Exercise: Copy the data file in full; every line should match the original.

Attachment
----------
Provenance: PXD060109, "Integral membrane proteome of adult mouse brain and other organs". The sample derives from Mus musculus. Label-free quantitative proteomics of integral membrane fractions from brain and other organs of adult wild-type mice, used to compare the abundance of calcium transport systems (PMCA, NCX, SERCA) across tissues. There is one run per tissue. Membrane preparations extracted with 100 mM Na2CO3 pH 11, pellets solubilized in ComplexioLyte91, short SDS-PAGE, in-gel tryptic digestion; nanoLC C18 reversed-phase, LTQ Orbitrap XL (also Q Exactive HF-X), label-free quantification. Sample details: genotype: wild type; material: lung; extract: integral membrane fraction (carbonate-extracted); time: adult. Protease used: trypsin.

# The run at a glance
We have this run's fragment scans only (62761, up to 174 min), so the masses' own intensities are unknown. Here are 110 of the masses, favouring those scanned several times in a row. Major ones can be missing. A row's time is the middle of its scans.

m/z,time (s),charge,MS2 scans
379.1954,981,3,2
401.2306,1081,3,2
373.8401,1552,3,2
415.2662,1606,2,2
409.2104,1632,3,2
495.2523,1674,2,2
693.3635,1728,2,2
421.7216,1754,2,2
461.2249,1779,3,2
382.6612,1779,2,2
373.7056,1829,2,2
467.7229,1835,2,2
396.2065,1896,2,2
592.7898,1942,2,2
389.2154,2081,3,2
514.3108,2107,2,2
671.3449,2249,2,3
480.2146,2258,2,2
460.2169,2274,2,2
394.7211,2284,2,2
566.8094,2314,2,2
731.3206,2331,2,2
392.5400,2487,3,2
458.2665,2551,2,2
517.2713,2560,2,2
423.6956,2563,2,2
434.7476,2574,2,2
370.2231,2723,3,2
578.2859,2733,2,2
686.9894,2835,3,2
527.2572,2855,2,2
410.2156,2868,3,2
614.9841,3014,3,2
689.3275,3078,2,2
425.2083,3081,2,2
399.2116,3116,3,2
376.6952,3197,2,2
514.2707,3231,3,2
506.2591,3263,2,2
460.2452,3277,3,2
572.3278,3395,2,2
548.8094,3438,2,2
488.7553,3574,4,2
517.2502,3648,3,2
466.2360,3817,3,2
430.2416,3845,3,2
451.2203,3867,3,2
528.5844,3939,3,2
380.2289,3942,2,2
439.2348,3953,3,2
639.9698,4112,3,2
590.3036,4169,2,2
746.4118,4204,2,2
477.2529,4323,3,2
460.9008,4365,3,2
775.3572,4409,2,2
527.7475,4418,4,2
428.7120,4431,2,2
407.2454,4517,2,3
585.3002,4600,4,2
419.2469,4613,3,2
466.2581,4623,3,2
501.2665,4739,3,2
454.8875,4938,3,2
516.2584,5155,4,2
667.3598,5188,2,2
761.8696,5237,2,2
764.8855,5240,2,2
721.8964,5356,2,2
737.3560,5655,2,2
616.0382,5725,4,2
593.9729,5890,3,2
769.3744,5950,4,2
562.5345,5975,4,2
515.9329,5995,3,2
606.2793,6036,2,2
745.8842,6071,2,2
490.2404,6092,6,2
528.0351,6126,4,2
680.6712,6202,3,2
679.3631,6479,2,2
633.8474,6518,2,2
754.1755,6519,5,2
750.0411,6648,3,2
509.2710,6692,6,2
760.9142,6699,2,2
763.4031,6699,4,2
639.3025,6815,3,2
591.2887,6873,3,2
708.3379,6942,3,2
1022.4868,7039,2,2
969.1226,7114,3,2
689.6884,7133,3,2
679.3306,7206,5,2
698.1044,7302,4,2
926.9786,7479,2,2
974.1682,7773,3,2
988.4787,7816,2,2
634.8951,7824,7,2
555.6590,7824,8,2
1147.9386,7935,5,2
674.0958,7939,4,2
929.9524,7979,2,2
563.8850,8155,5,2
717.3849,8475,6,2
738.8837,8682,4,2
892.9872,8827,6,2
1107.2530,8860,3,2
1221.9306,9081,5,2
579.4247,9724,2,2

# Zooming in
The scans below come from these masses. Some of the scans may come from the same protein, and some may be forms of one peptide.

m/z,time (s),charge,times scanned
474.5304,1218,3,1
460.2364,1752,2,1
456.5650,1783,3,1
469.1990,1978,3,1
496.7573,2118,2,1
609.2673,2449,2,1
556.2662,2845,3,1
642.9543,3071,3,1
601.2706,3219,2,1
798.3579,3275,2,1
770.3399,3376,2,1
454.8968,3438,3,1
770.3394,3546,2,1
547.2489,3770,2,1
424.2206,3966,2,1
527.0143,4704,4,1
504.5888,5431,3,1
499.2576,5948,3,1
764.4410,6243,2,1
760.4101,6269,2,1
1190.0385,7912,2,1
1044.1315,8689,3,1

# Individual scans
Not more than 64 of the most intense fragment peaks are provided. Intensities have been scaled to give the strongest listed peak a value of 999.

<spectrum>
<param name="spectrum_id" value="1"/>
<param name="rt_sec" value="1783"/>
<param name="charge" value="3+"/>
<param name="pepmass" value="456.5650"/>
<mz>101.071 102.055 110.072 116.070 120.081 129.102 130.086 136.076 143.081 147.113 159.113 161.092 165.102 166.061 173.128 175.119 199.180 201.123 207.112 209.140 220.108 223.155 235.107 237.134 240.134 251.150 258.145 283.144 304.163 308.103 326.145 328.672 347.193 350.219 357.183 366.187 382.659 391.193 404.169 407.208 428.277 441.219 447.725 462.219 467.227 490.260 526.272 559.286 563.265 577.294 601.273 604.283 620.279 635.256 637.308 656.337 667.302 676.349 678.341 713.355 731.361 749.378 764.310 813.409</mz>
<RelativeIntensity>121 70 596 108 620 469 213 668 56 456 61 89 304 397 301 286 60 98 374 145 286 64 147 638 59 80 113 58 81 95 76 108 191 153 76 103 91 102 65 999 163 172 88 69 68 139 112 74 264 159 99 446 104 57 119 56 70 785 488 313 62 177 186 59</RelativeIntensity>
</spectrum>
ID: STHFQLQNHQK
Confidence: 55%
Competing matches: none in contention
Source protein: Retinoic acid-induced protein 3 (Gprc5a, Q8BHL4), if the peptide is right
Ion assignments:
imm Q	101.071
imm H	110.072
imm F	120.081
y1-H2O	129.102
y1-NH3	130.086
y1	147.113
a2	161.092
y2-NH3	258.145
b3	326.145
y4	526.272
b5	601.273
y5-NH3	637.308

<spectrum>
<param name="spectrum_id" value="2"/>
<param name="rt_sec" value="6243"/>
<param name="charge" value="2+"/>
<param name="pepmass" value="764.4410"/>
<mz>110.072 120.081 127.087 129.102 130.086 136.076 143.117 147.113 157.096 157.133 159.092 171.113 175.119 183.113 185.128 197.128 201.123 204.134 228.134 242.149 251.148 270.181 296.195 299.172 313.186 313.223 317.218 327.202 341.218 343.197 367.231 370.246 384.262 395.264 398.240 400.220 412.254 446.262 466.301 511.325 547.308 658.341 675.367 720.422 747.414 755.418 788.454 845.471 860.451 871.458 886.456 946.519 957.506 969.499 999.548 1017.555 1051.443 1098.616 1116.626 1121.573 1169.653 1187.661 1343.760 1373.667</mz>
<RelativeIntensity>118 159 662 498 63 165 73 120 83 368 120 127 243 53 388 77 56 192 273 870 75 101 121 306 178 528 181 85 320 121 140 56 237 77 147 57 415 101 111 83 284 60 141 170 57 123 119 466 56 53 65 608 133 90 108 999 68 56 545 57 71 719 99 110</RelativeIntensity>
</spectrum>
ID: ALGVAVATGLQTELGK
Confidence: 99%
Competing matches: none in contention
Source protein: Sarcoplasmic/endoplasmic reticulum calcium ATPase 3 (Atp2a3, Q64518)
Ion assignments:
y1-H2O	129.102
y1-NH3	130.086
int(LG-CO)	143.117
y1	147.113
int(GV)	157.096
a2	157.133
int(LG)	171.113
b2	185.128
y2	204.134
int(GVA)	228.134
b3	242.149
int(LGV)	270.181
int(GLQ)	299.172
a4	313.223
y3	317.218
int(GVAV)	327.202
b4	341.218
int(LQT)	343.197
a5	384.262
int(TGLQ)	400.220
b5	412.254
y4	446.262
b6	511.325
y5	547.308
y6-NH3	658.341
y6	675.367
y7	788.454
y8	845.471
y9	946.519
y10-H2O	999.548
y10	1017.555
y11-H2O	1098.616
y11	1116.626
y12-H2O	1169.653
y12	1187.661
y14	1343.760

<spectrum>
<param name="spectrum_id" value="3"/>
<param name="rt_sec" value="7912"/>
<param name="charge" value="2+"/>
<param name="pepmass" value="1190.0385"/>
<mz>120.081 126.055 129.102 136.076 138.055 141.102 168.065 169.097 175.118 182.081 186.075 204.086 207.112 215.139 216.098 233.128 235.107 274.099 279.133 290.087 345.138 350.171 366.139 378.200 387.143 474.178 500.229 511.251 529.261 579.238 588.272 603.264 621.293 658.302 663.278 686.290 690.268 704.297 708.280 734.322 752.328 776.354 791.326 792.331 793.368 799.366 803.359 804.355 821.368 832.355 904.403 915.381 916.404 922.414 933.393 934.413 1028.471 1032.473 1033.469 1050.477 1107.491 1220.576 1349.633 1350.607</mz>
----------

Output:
Provenance: PXD060109, "Integral membrane proteome of adult mouse brain and other organs". The sample derives from Mus musculus. Label-free quantitative proteomics of integral membrane fractions from brain and other organs of adult wild-type mice, used to compare the abundance of calcium transport systems (PMCA, NCX, SERCA) across tissues. There is one run per tissue. Membrane preparations extracted with 100 mM Na2CO3 pH 11, pellets solubilized in ComplexioLyte91, short SDS-PAGE, in-gel tryptic digestion; nanoLC C18 reversed-phase, LTQ Orbitrap XL (also Q Exactive HF-X), label-free quantification. Sample details: genotype: wild type; material: lung; extract: integral membrane fraction (carbonate-extracted); time: adult. Protease used: trypsin.

# The run at a glance
We have this run's fragment scans only (62761, up to 174 min), so the masses' own intensities are unknown. Here are 110 of the masses, favouring those scanned several times in a row. Major ones can be missing. A row's time is the middle of its scans.

m/z,time (s),charge,MS2 scans
379.1954,981,3,2
401.2306,1081,3,2
373.8401,1552,3,2
415.2662,1606,2,2
409.2104,1632,3,2
495.2523,1674,2,2
693.3635,1728,2,2
421.7216,1754,2,2
461.2249,1779,3,2
382.6612,1779,2,2
373.7056,1829,2,2
467.7229,1835,2,2
396.2065,1896,2,2
592.7898,1942,2,2
389.2154,2081,3,2
514.3108,2107,2,2
671.3449,2249,2,3
480.2146,2258,2,2
460.2169,2274,2,2
394.7211,2284,2,2
566.8094,2314,2,2
731.3206,2331,2,2
392.5400,2487,3,2
458.2665,2551,2,2
517.2713,2560,2,2
423.6956,2563,2,2
434.7476,2574,2,2
370.2231,2723,3,2
578.2859,2733,2,2
686.9894,2835,3,2
527.2572,2855,2,2
410.2156,2868,3,2
614.9841,3014,3,2
689.3275,3078,2,2
425.2083,3081,2,2
399.2116,3116,3,2
376.6952,3197,2,2
514.2707,3231,3,2
506.2591,3263,2,2
460.2452,3277,3,2
572.3278,3395,2,2
548.8094,3438,2,2
488.7553,3574,4,2
517.2502,3648,3,2
466.2360,3817,3,2
430.2416,3845,3,2
451.2203,3867,3,2
528.5844,3939,3,2
380.2289,3942,2,2
439.2348,3953,3,2
639.9698,4112,3,2
590.3036,4169,2,2
746.4118,4204,2,2
477.2529,4323,3,2
460.9008,4365,3,2
775.3572,4409,2,2
527.7475,4418,4,2
428.7120,4431,2,2
407.2454,4517,2,3
585.3002,4600,4,2
419.2469,4613,3,2
466.2581,4623,3,2
501.2665,4739,3,2
454.8875,4938,3,2
516.2584,5155,4,2
667.3598,5188,2,2
761.8696,5237,2,2
764.8855,5240,2,2
721.8964,5356,2,2
737.3560,5655,2,2
616.0382,5725,4,2
593.9729,5890,3,2
769.3744,5950,4,2
562.5345,5975,4,2
515.9329,5995,3,2
606.2793,6036,2,2
745.8842,6071,2,2
490.2404,6092,6,2
528.0351,6126,4,2
680.6712,6202,3,2
679.3631,6479,2,2
633.8474,6518,2,2
754.1755,6519,5,2
750.0411,6648,3,2
509.2710,6692,6,2
760.9142,6699,2,2
763.4031,6699,4,2
639.3025,6815,3,2
591.2887,6873,3,2
708.3379,6942,3,2
1022.4868,7039,2,2
969.1226,7114,3,2
689.6884,7133,3,2
679.3306,7206,5,2
698.1044,7302,4,2
926.9786,7479,2,2
974.1682,7773,3,2
988.4787,7816,2,2
634.8951,7824,7,2
555.6590,7824,8,2
1147.9386,7935,5,2
674.0958,7939,4,2
929.9524,7979,2,2
563.8850,8155,5,2
717.3849,8475,6,2
738.8837,8682,4,2
892.9872,8827,6,2
1107.2530,8860,3,2
1221.9306,9081,5,2
579.4247,9724,2,2

# Zooming in
The scans below come from these masses. Some of the scans may come from the same protein, and some may be forms of one peptide.

m/z,time (s),charge,times scanned
474.5304,1218,3,1
460.2364,1752,2,1
456.5650,1783,3,1
469.1990,1978,3,1
496.7573,2118,2,1
609.2673,2449,2,1
556.2662,2845,3,1
642.9543,3071,3,1
601.2706,3219,2,1
798.3579,3275,2,1
770.3399,3376,2,1
454.8968,3438,3,1
770.3394,3546,2,1
547.2489,3770,2,1
424.2206,3966,2,1
527.0143,4704,4,1
504.5888,5431,3,1
499.2576,5948,3,1
764.4410,6243,2,1
760.4101,6269,2,1
1190.0385,7912,2,1
1044.1315,8689,3,1

# Individual scans
Not more than 64 of the most intense fragment peaks are provided. Intensities have been scaled to give the strongest listed peak a value of 999.

<spectrum>
<param name="spectrum_id" value="1"/>
<param name="rt_sec" value="1783"/>
<param name="charge" value="3+"/>
<param name="pepmass" value="456.5650"/>
<mz>101.071 102.055 110.072 116.070 120.081 129.102 130.086 136.076 143.081 147.113 159.113 161.092 165.102 166.061 173.128 175.119 199.180 201.123 207.112 209.140 220.108 223.155 235.107 237.134 240.134 251.150 258.145 283.144 304.163 308.103 326.145 328.672 347.193 350.219 357.183 366.187 382.659 391.193 404.169 407.208 428.277 441.219 447.725 462.219 467.227 490.260 526.272 559.286 563.265 577.294 601.273 604.283 620.279 635.256 637.308 656.337 667.302 676.349 678.341 713.355 731.361 749.378 764.310 813.409</mz>
<RelativeIntensity>121 70 596 108 620 469 213 668 56 456 61 89 304 397 301 286 60 98 374 145 286 64 147 638 59 80 113 58 81 95 76 108 191 153 76 103 91 102 65 999 163 172 88 69 68 139 112 74 264 159 99 446 104 57 119 56 70 785 488 313 62 177 186 59</RelativeIntensity>
</spectrum>
ID: STHFQLQNHQK
Confidence: 55%
Competing matches: none in contention
Source protein: Retinoic acid-induced protein 3 (Gprc5a, Q8BHL4), if the peptide is right
Ion assignments:
imm Q	101.071
imm H	110.072
imm F	120.081
y1-H2O	129.102
y1-NH3	130.086
y1	147.113
a2	161.092
y2-NH3	258.145
b3	326.145
y4	526.272
b5	601.273
y5-NH3	637.308

<spectrum>
<param name="spectrum_id" value="2"/>
<param name="rt_sec" value="6243"/>
<param name="charge" value="2+"/>
<param name="pepmass" value="764.4410"/>
<mz>110.072 120.081 127.087 129.102 130.086 136.076 143.117 147.113 157.096 157.133 159.092 171.113 175.119 183.113 185.128 197.128 201.123 204.134 228.134 242.149 251.148 270.181 296.195 299.172 313.186 313.223 317.218 327.202 341.218 343.197 367.231 370.246 384.262 395.264 398.240 400.220 412.254 446.262 466.301 511.325 547.308 658.341 675.367 720.422 747.414 755.418 788.454 845.471 860.451 871.458 886.456 946.519 957.506 969.499 999.548 1017.555 1051.443 1098.616 1116.626 1121.573 1169.653 1187.661 1343.760 1373.667</mz>
<RelativeIntensity>118 159 662 498 63 165 73 120 83 368 120 127 243 53 388 77 56 192 273 870 75 101 121 306 178 528 181 85 320 121 140 56 237 77 147 57 415 101 111 83 284 60 141 170 57 123 119 466 56 53 65 608 133 90 108 999 68 56 545 57 71 719 99 110</RelativeIntensity>
</spectrum>
ID: ALGVAVATGLQTELGK
Confidence: 99%
Competing matches: none in contention
Source protein: Sarcoplasmic/endoplasmic reticulum calcium ATPase 3 (Atp2a3, Q64518)
Ion assignments:
y1-H2O	129.102
y1-NH3	130.086
int(LG-CO)	143.117
y1	147.113
int(GV)	157.096
a2	157.133
int(LG)	171.113
b2	185.128
y2	204.134
int(GVA)	228.134
b3	242.149
int(LGV)	270.181
int(GLQ)	299.172
a4	313.223
y3	317.218
int(GVAV)	327.202
b4	341.218
int(LQT)	343.197
a5	384.262
int(TGLQ)	400.220
b5	412.254
y4	446.262
b6	511.325
y5	547.308
y6-NH3	658.341
y6	675.367
y7	788.454
y8	845.471
y9	946.519
y10-H2O	999.548
y10	1017.555
y11-H2O	1098.616
y11	1116.626
y12-H2O	1169.653
y12	1187.661
y14	1343.760

<spectrum>
<param name="spectrum_id" value="3"/>
<param name="rt_sec" value="7912"/>
<param name="charge" value="2+"/>
<param name="pepmass" value="1190.0385"/>
<mz>120.081 126.055 129.102 136.076 138.055 141.102 168.065 169.097 175.118 182.081 186.075 204.086 207.112 215.139 216.098 233.128 235.107 274.099 279.133 290.087 345.138 350.171 366.139 378.200 387.143 474.178 500.229 511.251 529.261 579.238 588.272 603.264 621.293 658.302 663.278 686.290 690.268 704.297 708.280 734.322 752.328 776.354 791.326 792.331 793.368 799.366 803.359 804.355 821.368 832.355 904.403 915.381 916.404 922.414 933.393 934.413 1028.471 1032.473 1033.469 1050.477 1107.491 1220.576 1349.633 1350.607</mz>